distinct interruption will be discernible, and there
Figure 7 is a front elevational view of a scan
ments carried on av rotatable disk.
isochronism, the point of interruption in the path
different points during each revolution, no clear -
-
Figure 6 is a side elevational view of the ap
paratus illustrated in Figure 5.
'
Figure 8 is a front elevational view of a scan
ning apparatus employing a variable speed fric
' tion drive and a centrifugal speed governor.
75
ed upon the disk I and is in electrical connec
tion by means of wires 11 and c with the shaft
4 and the collector ring 3. The broadcasted
ning apparatus provided with a photoelectric
shown in Fig. 2 in part.
70
the shaft 4. The synchronizing lamp g is mount 30
' i. If the receiving disk I should be in isochro
Figure-2 is a front elevational view of a scan
.
fully from it. Brush b makes contact with this
ring, while ‘crush 0 makes contact directly with
i Assuming that this interruption is arbitrarily se
Figure l is a front elevational view of a, scan
45
The neon, or other glow
A driving means consisting of a motor provided
with a hollow shaft of irregular cross section,
section, the latter being attached to a, centrif
ugal governor. A variable speed friction drive
30 wheel is carried on inner shaft. The variable
speed friction drive and the centrifugal governor
thus act jointly to maintain the apparatus in
synchronism and at constant speed.
Other advantages and objects of the arrange
35 ments will be apparent from a consideraion of
the following speci?cation and claims when read
in connection with the accompanying drawings
wherein the various ?gures thereof represent in
‘a conventional manner the principles covered by
40
.
An apparatus for indicating synchronism be
,A centrifugal speed controlling means acting
element.
‘
Figure 9 is a front elevational view of a modi
Figure 8a is a cross sectional view 0! the two
makes about twenty revolutions per second, con
stltutes the equivalent of a stroboscope with the
rotating disk I. If the disk I is in absolute syn
chronism, there will always be a dark area at i, 70
. and the path 9, consisting of a broken circle will
appear stationary. The synchronizing lamp 0
takes a very small amount ofthe television broad
’ cast current. as it is made very small.
Figure 1a is a side elevational view of the apps 76
3
2,125,991
. ratus illustrated in Figure 1.
The reference char
acters have the same meaning. The apparatus
illustrated and described in connection with the
‘above two ?gures. discloses merely a synchronism
may desire. Transparent'segment 6 may be I
colored blue and suitable reference characters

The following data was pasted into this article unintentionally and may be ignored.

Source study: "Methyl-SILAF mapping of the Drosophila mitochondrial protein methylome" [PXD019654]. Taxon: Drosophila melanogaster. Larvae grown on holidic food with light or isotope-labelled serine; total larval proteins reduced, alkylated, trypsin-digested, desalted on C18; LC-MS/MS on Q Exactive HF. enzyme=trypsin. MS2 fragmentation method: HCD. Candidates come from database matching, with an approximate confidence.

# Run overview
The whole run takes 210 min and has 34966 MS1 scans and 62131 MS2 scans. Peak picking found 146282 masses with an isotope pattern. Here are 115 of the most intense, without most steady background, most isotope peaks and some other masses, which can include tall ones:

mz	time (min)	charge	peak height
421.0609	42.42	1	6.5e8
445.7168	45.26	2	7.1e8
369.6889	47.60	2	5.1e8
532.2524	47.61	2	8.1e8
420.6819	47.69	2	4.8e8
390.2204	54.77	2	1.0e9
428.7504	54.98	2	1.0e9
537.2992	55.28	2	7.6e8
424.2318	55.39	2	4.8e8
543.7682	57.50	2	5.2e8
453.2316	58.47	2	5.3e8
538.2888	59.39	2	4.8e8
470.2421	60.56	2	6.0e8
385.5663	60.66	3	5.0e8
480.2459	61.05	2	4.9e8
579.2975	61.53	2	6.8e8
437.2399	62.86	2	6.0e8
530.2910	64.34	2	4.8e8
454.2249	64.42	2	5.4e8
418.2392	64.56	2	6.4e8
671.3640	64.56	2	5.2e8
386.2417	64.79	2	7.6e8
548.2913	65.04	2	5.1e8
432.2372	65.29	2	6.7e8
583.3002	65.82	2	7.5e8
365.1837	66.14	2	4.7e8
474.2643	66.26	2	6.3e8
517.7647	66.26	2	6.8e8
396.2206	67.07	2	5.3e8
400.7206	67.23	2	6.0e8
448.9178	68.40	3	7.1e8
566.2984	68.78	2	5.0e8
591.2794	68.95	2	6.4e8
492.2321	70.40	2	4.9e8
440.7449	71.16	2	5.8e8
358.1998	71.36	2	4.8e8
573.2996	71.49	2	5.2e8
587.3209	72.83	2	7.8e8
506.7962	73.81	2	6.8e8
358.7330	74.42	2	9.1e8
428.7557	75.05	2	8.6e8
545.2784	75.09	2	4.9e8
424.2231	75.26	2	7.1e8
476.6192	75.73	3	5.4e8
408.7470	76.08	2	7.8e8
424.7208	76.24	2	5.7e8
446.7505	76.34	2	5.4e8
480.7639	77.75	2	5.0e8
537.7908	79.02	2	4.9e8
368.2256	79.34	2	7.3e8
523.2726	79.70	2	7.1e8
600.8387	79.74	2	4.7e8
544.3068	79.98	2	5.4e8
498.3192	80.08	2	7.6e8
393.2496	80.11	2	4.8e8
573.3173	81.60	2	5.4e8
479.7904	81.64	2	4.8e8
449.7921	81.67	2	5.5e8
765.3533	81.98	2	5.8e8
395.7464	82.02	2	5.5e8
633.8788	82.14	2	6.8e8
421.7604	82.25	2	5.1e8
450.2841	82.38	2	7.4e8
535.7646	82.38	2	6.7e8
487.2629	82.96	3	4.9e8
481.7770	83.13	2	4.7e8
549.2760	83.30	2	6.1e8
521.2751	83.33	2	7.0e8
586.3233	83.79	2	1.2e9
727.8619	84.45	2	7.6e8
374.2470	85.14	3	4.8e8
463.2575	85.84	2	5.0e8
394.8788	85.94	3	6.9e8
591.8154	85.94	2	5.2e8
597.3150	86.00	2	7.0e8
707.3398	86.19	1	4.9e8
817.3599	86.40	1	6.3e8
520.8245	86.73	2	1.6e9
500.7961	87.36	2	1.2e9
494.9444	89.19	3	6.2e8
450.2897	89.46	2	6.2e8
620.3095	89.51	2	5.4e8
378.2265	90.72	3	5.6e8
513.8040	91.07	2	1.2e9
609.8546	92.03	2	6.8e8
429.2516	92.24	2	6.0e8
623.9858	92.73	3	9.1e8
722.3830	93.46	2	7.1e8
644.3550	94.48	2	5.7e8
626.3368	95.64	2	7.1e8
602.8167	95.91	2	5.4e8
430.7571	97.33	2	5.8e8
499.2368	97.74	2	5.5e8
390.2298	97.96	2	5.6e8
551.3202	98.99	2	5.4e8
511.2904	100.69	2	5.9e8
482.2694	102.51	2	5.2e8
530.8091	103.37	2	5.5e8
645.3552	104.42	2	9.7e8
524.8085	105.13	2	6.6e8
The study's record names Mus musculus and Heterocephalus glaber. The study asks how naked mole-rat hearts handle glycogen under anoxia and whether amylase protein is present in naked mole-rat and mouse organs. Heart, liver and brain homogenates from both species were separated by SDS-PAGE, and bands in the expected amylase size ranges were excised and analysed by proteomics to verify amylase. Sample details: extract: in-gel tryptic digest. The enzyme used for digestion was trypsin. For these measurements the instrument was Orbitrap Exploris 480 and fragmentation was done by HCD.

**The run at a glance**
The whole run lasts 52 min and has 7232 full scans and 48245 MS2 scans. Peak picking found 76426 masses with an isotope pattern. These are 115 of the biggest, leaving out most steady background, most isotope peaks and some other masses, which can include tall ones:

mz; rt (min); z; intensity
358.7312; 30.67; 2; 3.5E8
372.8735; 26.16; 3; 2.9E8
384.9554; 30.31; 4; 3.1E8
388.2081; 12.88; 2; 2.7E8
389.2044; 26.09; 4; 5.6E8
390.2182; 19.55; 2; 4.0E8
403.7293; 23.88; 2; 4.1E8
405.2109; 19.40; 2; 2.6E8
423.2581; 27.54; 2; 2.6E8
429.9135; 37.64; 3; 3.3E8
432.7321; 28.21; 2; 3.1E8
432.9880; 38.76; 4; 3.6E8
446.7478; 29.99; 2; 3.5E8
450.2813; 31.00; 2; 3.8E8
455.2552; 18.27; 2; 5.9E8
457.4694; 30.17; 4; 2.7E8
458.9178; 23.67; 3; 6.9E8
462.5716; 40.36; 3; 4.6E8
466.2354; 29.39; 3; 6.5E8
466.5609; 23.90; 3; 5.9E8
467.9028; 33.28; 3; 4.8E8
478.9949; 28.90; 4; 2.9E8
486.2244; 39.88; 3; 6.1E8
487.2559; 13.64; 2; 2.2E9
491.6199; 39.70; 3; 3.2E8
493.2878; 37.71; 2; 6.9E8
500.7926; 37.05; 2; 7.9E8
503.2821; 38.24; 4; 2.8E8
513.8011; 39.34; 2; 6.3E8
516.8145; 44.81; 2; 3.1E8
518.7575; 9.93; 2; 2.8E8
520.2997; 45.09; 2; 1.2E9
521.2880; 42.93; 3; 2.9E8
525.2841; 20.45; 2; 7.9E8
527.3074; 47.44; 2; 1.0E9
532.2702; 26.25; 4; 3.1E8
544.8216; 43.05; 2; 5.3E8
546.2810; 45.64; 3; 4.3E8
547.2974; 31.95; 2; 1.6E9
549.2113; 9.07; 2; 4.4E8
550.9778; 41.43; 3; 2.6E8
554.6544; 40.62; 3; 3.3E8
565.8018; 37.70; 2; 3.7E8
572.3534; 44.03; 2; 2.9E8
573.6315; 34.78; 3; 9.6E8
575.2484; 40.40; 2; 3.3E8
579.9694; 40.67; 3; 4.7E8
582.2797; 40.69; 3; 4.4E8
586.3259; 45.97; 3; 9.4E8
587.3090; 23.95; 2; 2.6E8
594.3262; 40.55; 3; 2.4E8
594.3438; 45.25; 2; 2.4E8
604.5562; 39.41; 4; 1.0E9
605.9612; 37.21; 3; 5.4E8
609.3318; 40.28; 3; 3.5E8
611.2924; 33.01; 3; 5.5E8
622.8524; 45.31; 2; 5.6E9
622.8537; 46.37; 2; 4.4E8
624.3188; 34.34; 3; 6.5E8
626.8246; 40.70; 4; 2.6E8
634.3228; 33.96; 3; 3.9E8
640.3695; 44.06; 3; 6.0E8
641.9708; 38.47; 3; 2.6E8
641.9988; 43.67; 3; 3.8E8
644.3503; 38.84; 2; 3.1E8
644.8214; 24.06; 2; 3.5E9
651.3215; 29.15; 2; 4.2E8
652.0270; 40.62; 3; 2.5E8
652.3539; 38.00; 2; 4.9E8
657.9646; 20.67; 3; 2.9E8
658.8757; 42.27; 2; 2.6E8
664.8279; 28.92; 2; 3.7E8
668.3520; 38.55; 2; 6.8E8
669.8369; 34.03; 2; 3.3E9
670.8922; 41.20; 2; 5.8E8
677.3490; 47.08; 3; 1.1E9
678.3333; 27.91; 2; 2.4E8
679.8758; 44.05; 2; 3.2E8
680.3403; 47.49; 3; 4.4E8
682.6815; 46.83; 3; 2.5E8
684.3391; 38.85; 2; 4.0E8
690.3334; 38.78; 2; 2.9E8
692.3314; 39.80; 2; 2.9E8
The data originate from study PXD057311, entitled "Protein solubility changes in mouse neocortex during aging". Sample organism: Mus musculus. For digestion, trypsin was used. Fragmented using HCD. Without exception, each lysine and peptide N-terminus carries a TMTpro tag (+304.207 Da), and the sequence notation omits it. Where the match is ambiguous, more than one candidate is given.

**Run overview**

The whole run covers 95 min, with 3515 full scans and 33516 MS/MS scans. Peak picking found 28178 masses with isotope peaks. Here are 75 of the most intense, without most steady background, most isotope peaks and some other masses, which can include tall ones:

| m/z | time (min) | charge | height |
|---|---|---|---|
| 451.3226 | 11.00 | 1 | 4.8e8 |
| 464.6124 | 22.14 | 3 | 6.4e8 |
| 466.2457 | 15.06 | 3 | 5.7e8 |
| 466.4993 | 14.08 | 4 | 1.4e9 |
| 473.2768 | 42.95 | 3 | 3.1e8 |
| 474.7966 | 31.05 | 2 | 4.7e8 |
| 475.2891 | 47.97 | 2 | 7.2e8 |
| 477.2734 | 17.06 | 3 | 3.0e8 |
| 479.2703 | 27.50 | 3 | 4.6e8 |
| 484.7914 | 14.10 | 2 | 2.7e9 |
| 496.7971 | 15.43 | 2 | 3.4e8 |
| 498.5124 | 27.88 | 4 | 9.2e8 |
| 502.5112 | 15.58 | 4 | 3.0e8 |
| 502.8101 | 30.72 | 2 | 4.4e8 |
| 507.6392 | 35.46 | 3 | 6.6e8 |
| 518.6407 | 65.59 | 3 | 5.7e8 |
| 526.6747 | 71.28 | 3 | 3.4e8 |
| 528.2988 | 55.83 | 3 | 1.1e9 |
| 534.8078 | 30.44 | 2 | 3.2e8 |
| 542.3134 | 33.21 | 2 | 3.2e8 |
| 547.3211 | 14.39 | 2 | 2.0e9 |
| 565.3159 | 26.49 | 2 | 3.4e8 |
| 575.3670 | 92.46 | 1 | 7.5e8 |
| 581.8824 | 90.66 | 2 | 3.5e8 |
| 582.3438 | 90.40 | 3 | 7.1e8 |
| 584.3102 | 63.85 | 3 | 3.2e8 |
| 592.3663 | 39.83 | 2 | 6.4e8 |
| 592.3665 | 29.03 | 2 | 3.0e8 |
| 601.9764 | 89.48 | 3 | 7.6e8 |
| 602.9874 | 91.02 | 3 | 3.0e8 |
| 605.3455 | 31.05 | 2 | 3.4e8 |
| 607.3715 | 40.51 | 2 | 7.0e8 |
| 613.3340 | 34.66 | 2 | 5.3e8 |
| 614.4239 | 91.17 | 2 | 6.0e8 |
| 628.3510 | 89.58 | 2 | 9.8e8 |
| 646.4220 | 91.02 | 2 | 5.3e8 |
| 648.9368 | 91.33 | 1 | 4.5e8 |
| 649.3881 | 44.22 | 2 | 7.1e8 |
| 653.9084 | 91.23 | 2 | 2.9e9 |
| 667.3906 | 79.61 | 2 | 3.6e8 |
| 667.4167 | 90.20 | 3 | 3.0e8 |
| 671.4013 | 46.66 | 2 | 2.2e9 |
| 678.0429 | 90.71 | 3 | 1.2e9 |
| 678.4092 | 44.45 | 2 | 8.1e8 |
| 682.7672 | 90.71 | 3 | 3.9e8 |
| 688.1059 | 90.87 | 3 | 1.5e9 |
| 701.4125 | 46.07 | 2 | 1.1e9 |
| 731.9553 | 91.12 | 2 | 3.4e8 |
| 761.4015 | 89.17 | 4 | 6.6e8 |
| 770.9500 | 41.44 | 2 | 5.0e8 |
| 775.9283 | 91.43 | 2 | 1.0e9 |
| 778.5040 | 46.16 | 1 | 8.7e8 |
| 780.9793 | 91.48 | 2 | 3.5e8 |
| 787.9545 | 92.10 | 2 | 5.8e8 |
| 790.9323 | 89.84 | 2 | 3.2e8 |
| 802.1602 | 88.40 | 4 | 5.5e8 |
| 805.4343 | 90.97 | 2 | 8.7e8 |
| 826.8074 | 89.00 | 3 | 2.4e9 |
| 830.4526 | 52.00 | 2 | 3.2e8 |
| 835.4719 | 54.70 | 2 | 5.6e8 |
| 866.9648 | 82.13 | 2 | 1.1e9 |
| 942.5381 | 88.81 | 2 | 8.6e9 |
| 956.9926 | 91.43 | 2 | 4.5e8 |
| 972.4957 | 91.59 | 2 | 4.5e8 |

printed upon it.- The segments may be made
much smaller, i. e., only a little larger than the
diameter of the shaft 4, if desired. smallness is
indicating means.
Figure 2v illustrates another modi?cation,
which includes means for maintaining the disk in
synchronism with the disk at the transmitting
station. The television broadcast is received by
'10
desirable, as the speed of the brushes in cont
t
with the collector rings in the modi?cations to.
be later described, will thereby be greatly re--lv
duced.
The segments are shown as increasing in '
the usual wireless apparatus including an antenna width as the distance from. the opaque portion in
and is illustrated at d. An amplifying apparatus ' creases. ' Theobject of this is to increase the
is shown at K, which intensi?es the broadcast amount of light that reaches the photo cells (to
current’ as much as possible. Wires E and D‘ be described shortly) the farther the disk is out
conduct the ampli?ed current to the'glow lamp 2, . of synchronism, and therefore to correct the asyn
which is shown in the usual cooperative relation chronism as quickly as possible.‘ The segments 15
‘with the scanning diskll provided with holes‘or may increase uniformly in width, instead of in a
lenses L. A portion of the amplified current is stepped manner as illustrated. As the lamp ‘I is
shunted by the wires F and G'to the relay R, only ?ashed on for a short interval of time, and
which acts to open a circuit including a syn
as this interval is ‘always in accordance with the
20 chronizing lamp 1, shown in dotted'lines on the‘ time during which a certain portion of the disk 20
opposite side of they disk I. The current at. the is successively opposite the lamp ‘I during each
transmitting station is interrupted for a short’ revolution, at virtuallyithe same point, a strobe
interval during the revolution of the disk at the scopic eifect is produced. Suppose that 45 is
transmitting station. This inerruption will take opposite the lamp 'l at each revolution, then it
place at a de?nite, prearranged point of the path will be seen as stationary at that point. The
of. rotation of the disk, and is indicated in the
same is- true of any other reference character
?gures of this application at the extreme lower
portion of the circle described by the disk. The
relay R is so designed that it will respond readily
at any other point on the disk if that particular
point is opposite the lamp 1 during a series of
successive revolutions. As synchronism is estab
30 to a vibration rate of twenty per second.